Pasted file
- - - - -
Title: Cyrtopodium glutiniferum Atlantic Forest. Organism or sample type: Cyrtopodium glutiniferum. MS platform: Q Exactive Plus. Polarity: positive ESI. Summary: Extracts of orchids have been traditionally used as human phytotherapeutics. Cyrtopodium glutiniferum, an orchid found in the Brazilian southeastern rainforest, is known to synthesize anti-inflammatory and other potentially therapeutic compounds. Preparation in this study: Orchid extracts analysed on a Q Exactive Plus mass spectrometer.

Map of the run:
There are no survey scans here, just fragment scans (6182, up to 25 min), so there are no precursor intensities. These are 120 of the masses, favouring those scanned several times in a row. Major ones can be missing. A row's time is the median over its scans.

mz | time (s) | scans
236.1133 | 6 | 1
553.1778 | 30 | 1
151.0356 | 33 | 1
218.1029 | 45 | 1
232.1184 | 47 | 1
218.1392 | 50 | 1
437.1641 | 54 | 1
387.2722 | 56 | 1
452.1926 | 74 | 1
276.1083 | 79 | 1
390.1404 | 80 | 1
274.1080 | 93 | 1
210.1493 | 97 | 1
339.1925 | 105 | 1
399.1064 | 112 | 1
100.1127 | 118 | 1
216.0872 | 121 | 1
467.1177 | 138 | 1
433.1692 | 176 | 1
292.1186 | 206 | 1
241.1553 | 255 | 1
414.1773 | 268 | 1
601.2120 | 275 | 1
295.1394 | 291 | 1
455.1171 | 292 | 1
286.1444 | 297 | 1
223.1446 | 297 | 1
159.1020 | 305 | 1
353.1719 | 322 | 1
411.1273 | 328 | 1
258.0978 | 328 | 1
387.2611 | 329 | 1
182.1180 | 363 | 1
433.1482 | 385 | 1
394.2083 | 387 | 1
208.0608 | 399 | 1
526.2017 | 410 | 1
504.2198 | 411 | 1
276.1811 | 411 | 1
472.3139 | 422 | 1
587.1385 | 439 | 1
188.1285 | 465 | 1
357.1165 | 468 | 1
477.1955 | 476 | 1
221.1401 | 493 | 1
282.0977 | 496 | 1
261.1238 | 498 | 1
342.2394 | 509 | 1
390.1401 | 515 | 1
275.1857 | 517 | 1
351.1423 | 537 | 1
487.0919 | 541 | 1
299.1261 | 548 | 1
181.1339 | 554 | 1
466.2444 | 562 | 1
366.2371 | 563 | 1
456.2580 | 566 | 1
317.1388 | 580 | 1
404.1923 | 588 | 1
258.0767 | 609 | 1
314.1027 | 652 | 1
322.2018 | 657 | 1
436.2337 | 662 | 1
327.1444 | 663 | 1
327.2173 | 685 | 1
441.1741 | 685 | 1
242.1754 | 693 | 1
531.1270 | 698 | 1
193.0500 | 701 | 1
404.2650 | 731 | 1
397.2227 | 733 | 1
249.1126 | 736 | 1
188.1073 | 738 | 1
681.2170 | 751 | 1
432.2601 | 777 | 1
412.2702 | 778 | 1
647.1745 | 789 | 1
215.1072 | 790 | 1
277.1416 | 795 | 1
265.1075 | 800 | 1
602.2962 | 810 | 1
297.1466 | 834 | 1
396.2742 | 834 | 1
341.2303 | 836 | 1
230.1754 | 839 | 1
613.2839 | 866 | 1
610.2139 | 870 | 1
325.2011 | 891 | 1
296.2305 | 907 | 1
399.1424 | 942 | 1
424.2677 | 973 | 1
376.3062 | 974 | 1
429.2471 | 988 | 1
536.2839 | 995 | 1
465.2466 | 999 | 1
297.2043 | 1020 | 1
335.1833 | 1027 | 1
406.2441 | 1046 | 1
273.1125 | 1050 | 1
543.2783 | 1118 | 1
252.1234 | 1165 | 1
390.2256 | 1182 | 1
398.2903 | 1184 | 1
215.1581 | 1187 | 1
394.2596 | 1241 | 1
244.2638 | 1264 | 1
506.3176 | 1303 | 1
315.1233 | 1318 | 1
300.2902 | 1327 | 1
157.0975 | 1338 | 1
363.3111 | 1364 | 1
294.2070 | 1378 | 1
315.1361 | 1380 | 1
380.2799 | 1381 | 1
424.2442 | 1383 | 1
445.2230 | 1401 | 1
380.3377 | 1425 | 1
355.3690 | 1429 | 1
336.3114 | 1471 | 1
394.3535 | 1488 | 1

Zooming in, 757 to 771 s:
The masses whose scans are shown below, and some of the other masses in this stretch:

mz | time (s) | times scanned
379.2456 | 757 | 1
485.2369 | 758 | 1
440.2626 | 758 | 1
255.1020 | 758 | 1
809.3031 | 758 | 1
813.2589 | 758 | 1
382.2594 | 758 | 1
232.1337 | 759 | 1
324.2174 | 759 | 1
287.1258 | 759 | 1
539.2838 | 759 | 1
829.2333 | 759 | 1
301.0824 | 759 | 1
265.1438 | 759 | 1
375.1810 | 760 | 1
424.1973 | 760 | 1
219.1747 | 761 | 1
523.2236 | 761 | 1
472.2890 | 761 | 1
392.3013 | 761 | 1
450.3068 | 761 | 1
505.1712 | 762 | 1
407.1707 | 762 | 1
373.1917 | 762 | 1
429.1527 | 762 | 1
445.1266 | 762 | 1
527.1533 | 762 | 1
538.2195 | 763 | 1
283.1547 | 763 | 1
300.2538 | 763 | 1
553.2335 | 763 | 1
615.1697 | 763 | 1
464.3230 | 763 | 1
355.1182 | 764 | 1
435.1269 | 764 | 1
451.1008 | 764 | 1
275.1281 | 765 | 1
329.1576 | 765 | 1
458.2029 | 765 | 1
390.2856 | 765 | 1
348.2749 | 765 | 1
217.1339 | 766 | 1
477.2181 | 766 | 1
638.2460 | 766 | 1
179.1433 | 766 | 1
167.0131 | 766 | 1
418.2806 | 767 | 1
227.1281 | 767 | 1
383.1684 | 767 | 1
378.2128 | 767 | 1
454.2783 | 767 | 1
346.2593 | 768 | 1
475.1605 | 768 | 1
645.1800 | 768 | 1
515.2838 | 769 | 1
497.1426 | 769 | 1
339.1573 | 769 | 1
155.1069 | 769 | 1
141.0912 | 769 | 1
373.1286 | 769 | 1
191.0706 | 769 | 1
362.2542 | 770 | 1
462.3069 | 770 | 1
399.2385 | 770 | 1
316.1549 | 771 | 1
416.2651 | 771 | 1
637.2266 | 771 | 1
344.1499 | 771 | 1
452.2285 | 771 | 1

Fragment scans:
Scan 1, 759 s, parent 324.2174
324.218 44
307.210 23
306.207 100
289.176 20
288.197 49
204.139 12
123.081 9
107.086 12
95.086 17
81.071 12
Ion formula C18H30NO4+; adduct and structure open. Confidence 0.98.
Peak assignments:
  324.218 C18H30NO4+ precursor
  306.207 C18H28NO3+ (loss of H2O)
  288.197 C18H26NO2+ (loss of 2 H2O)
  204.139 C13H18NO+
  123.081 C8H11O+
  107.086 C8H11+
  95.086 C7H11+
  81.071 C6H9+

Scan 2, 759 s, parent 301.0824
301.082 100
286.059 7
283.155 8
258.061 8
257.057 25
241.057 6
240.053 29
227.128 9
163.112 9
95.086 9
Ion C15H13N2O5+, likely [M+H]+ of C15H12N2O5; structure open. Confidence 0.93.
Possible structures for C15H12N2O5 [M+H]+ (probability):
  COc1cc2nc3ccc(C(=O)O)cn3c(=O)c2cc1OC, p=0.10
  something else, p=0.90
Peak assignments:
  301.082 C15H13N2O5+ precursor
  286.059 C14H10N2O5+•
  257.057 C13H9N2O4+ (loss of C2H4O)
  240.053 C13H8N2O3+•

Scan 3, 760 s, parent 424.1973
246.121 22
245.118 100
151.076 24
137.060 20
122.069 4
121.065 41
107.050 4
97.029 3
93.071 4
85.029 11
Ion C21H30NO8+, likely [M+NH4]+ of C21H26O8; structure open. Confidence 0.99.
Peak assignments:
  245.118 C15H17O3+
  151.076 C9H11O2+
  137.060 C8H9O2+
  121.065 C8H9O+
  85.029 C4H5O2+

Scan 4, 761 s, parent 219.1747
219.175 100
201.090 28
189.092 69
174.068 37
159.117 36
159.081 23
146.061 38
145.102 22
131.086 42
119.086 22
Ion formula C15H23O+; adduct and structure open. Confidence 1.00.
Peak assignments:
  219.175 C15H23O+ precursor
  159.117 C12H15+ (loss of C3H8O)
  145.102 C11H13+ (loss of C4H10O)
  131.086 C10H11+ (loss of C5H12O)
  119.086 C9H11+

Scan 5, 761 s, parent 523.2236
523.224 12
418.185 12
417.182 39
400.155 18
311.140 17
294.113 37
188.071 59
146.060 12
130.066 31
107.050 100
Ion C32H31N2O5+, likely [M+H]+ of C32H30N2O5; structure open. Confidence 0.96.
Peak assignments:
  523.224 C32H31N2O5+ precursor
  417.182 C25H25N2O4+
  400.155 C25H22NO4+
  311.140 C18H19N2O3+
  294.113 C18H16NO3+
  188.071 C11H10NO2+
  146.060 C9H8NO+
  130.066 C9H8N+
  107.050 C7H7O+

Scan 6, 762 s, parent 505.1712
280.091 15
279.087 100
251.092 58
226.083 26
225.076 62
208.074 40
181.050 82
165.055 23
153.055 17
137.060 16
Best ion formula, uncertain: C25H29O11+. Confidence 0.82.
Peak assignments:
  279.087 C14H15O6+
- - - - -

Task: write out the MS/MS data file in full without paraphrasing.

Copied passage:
Title: Cyrtopodium glutiniferum Atlantic Forest. Organism or sample type: Cyrtopodium glutiniferum. MS platform: Q Exactive Plus. Polarity: positive ESI. Summary: Extracts of orchids have been traditionally used as human phytotherapeutics. Cyrtopodium glutiniferum, an orchid found in the Brazilian southeastern rainforest, is known to synthesize anti-inflammatory and other potentially therapeutic compounds. Preparation in this study: Orchid extracts analysed on a Q Exactive Plus mass spectrometer.

Map of the run:
There are no survey scans here, just fragment scans (6182, up to 25 min), so there are no precursor intensities. These are 120 of the masses, favouring those scanned several times in a row. Major ones can be missing. A row's time is the median over its scans.

mz | time (s) | scans
236.1133 | 6 | 1
553.1778 | 30 | 1
151.0356 | 33 | 1
218.1029 | 45 | 1
232.1184 | 47 | 1
218.1392 | 50 | 1
437.1641 | 54 | 1
387.2722 | 56 | 1
452.1926 | 74 | 1
276.1083 | 79 | 1
390.1404 | 80 | 1
274.1080 | 93 | 1
210.1493 | 97 | 1
339.1925 | 105 | 1
399.1064 | 112 | 1
100.1127 | 118 | 1
216.0872 | 121 | 1
467.1177 | 138 | 1
433.1692 | 176 | 1
292.1186 | 206 | 1
241.1553 | 255 | 1
414.1773 | 268 | 1
601.2120 | 275 | 1
295.1394 | 291 | 1
455.1171 | 292 | 1
286.1444 | 297 | 1
223.1446 | 297 | 1
159.1020 | 305 | 1
353.1719 | 322 | 1
411.1273 | 328 | 1
258.0978 | 328 | 1
387.2611 | 329 | 1
182.1180 | 363 | 1
433.1482 | 385 | 1
394.2083 | 387 | 1
208.0608 | 399 | 1
526.2017 | 410 | 1
504.2198 | 411 | 1
276.1811 | 411 | 1
472.3139 | 422 | 1
587.1385 | 439 | 1
188.1285 | 465 | 1
357.1165 | 468 | 1
477.1955 | 476 | 1
221.1401 | 493 | 1
282.0977 | 496 | 1
261.1238 | 498 | 1
342.2394 | 509 | 1
390.1401 | 515 | 1
275.1857 | 517 | 1
351.1423 | 537 | 1
487.0919 | 541 | 1
299.1261 | 548 | 1
181.1339 | 554 | 1
466.2444 | 562 | 1
366.2371 | 563 | 1
456.2580 | 566 | 1
317.1388 | 580 | 1
404.1923 | 588 | 1
258.0767 | 609 | 1
314.1027 | 652 | 1
322.2018 | 657 | 1
436.2337 | 662 | 1
327.1444 | 663 | 1
327.2173 | 685 | 1
441.1741 | 685 | 1
242.1754 | 693 | 1
531.1270 | 698 | 1
193.0500 | 701 | 1
404.2650 | 731 | 1
397.2227 | 733 | 1
249.1126 | 736 | 1
188.1073 | 738 | 1
681.2170 | 751 | 1
432.2601 | 777 | 1
412.2702 | 778 | 1
647.1745 | 789 | 1
215.1072 | 790 | 1
277.1416 | 795 | 1
265.1075 | 800 | 1
602.2962 | 810 | 1
297.1466 | 834 | 1
396.2742 | 834 | 1
341.2303 | 836 | 1
230.1754 | 839 | 1
613.2839 | 866 | 1
610.2139 | 870 | 1
325.2011 | 891 | 1
296.2305 | 907 | 1
399.1424 | 942 | 1
424.2677 | 973 | 1
376.3062 | 974 | 1
429.2471 | 988 | 1
536.2839 | 995 | 1
465.2466 | 999 | 1
297.2043 | 1020 | 1
335.1833 | 1027 | 1
406.2441 | 1046 | 1
273.1125 | 1050 | 1
543.2783 | 1118 | 1
252.1234 | 1165 | 1
390.2256 | 1182 | 1
398.2903 | 1184 | 1
215.1581 | 1187 | 1
394.2596 | 1241 | 1
244.2638 | 1264 | 1
506.3176 | 1303 | 1
315.1233 | 1318 | 1
300.2902 | 1327 | 1
157.0975 | 1338 | 1
363.3111 | 1364 | 1
294.2070 | 1378 | 1
315.1361 | 1380 | 1
380.2799 | 1381 | 1
424.2442 | 1383 | 1
445.2230 | 1401 | 1
380.3377 | 1425 | 1
355.3690 | 1429 | 1
336.3114 | 1471 | 1
394.3535 | 1488 | 1

Zooming in, 757 to 771 s:
The masses whose scans are shown below, and some of the other masses in this stretch:

mz | time (s) | times scanned
379.2456 | 757 | 1
485.2369 | 758 | 1
440.2626 | 758 | 1
255.1020 | 758 | 1
809.3031 | 758 | 1
813.2589 | 758 | 1
382.2594 | 758 | 1
232.1337 | 759 | 1
324.2174 | 759 | 1
287.1258 | 759 | 1
539.2838 | 759 | 1
829.2333 | 759 | 1
301.0824 | 759 | 1
265.1438 | 759 | 1
375.1810 | 760 | 1
424.1973 | 760 | 1
219.1747 | 761 | 1
523.2236 | 761 | 1
472.2890 | 761 | 1
392.3013 | 761 | 1
450.3068 | 761 | 1
505.1712 | 762 | 1
407.1707 | 762 | 1
373.1917 | 762 | 1
429.1527 | 762 | 1
445.1266 | 762 | 1
527.1533 | 762 | 1
538.2195 | 763 | 1
283.1547 | 763 | 1
300.2538 | 763 | 1
553.2335 | 763 | 1
615.1697 | 763 | 1
464.3230 | 763 | 1
355.1182 | 764 | 1
435.1269 | 764 | 1
451.1008 | 764 | 1
275.1281 | 765 | 1
329.1576 | 765 | 1
458.2029 | 765 | 1
390.2856 | 765 | 1
348.2749 | 765 | 1
217.1339 | 766 | 1
477.2181 | 766 | 1
638.2460 | 766 | 1
179.1433 | 766 | 1
167.0131 | 766 | 1
418.2806 | 767 | 1
227.1281 | 767 | 1
383.1684 | 767 | 1
378.2128 | 767 | 1
454.2783 | 767 | 1
346.2593 | 768 | 1
475.1605 | 768 | 1
645.1800 | 768 | 1
515.2838 | 769 | 1
497.1426 | 769 | 1
339.1573 | 769 | 1
155.1069 | 769 | 1
141.0912 | 769 | 1
373.1286 | 769 | 1
191.0706 | 769 | 1
362.2542 | 770 | 1
462.3069 | 770 | 1
399.2385 | 770 | 1
316.1549 | 771 | 1
416.2651 | 771 | 1
637.2266 | 771 | 1
344.1499 | 771 | 1
452.2285 | 771 | 1

Fragment scans:
Scan 1, 759 s, parent 324.2174
324.218 44
307.210 23
306.207 100
289.176 20
288.197 49
204.139 12
123.081 9
107.086 12
95.086 17
81.071 12
Ion formula C18H30NO4+; adduct and structure open. Confidence 0.98.
Peak assignments:
  324.218 C18H30NO4+ precursor
  306.207 C18H28NO3+ (loss of H2O)
  288.197 C18H26NO2+ (loss of 2 H2O)
  204.139 C13H18NO+
  123.081 C8H11O+
  107.086 C8H11+
  95.086 C7H11+
  81.071 C6H9+

Scan 2, 759 s, parent 301.0824
301.082 100
286.059 7
283.155 8
258.061 8
257.057 25
241.057 6
240.053 29
227.128 9
163.112 9
95.086 9
Ion C15H13N2O5+, likely [M+H]+ of C15H12N2O5; structure open. Confidence 0.93.
Possible structures for C15H12N2O5 [M+H]+ (probability):
  COc1cc2nc3ccc(C(=O)O)cn3c(=O)c2cc1OC, p=0.10
  something else, p=0.90
Peak assignments:
  301.082 C15H13N2O5+ precursor
  286.059 C14H10N2O5+•
  257.057 C13H9N2O4+ (loss of C2H4O)
  240.053 C13H8N2O3+•

Scan 3, 760 s, parent 424.1973
246.121 22
245.118 100
151.076 24
137.060 20
122.069 4
121.065 41
107.050 4
97.029 3
93.071 4
85.029 11
Ion C21H30NO8+, likely [M+NH4]+ of C21H26O8; structure open. Confidence 0.99.
Peak assignments:
  245.118 C15H17O3+
  151.076 C9H11O2+
  137.060 C8H9O2+
  121.065 C8H9O+
  85.029 C4H5O2+

Scan 4, 761 s, parent 219.1747
219.175 100
201.090 28
189.092 69
174.068 37
159.117 36
159.081 23
146.061 38
145.102 22
131.086 42
119.086 22
Ion formula C15H23O+; adduct and structure open. Confidence 1.00.
Peak assignments:
  219.175 C15H23O+ precursor
  159.117 C12H15+ (loss of C3H8O)
  145.102 C11H13+ (loss of C4H10O)
  131.086 C10H11+ (loss of C5H12O)
  119.086 C9H11+

Scan 5, 761 s, parent 523.2236
523.224 12
418.185 12
417.182 39
400.155 18
311.140 17
294.113 37
188.071 59
146.060 12
130.066 31
107.050 100
Ion C32H31N2O5+, likely [M+H]+ of C32H30N2O5; structure open. Confidence 0.96.
Peak assignments:
  523.224 C32H31N2O5+ precursor
  417.182 C25H25N2O4+
  400.155 C25H22NO4+
  311.140 C18H19N2O3+
  294.113 C18H16NO3+
  188.071 C11H10NO2+
  146.060 C9H8NO+
  130.066 C9H8N+
  107.050 C7H7O+

Scan 6, 762 s, parent 505.1712
280.091 15
279.087 100
251.092 58
226.083 26
225.076 62
208.074 40
181.050 82
165.055 23
153.055 17
137.060 16
Best ion formula, uncertain: C25H29O11+. Confidence 0.82.
Peak assignments:
  279.087 C14H15O6+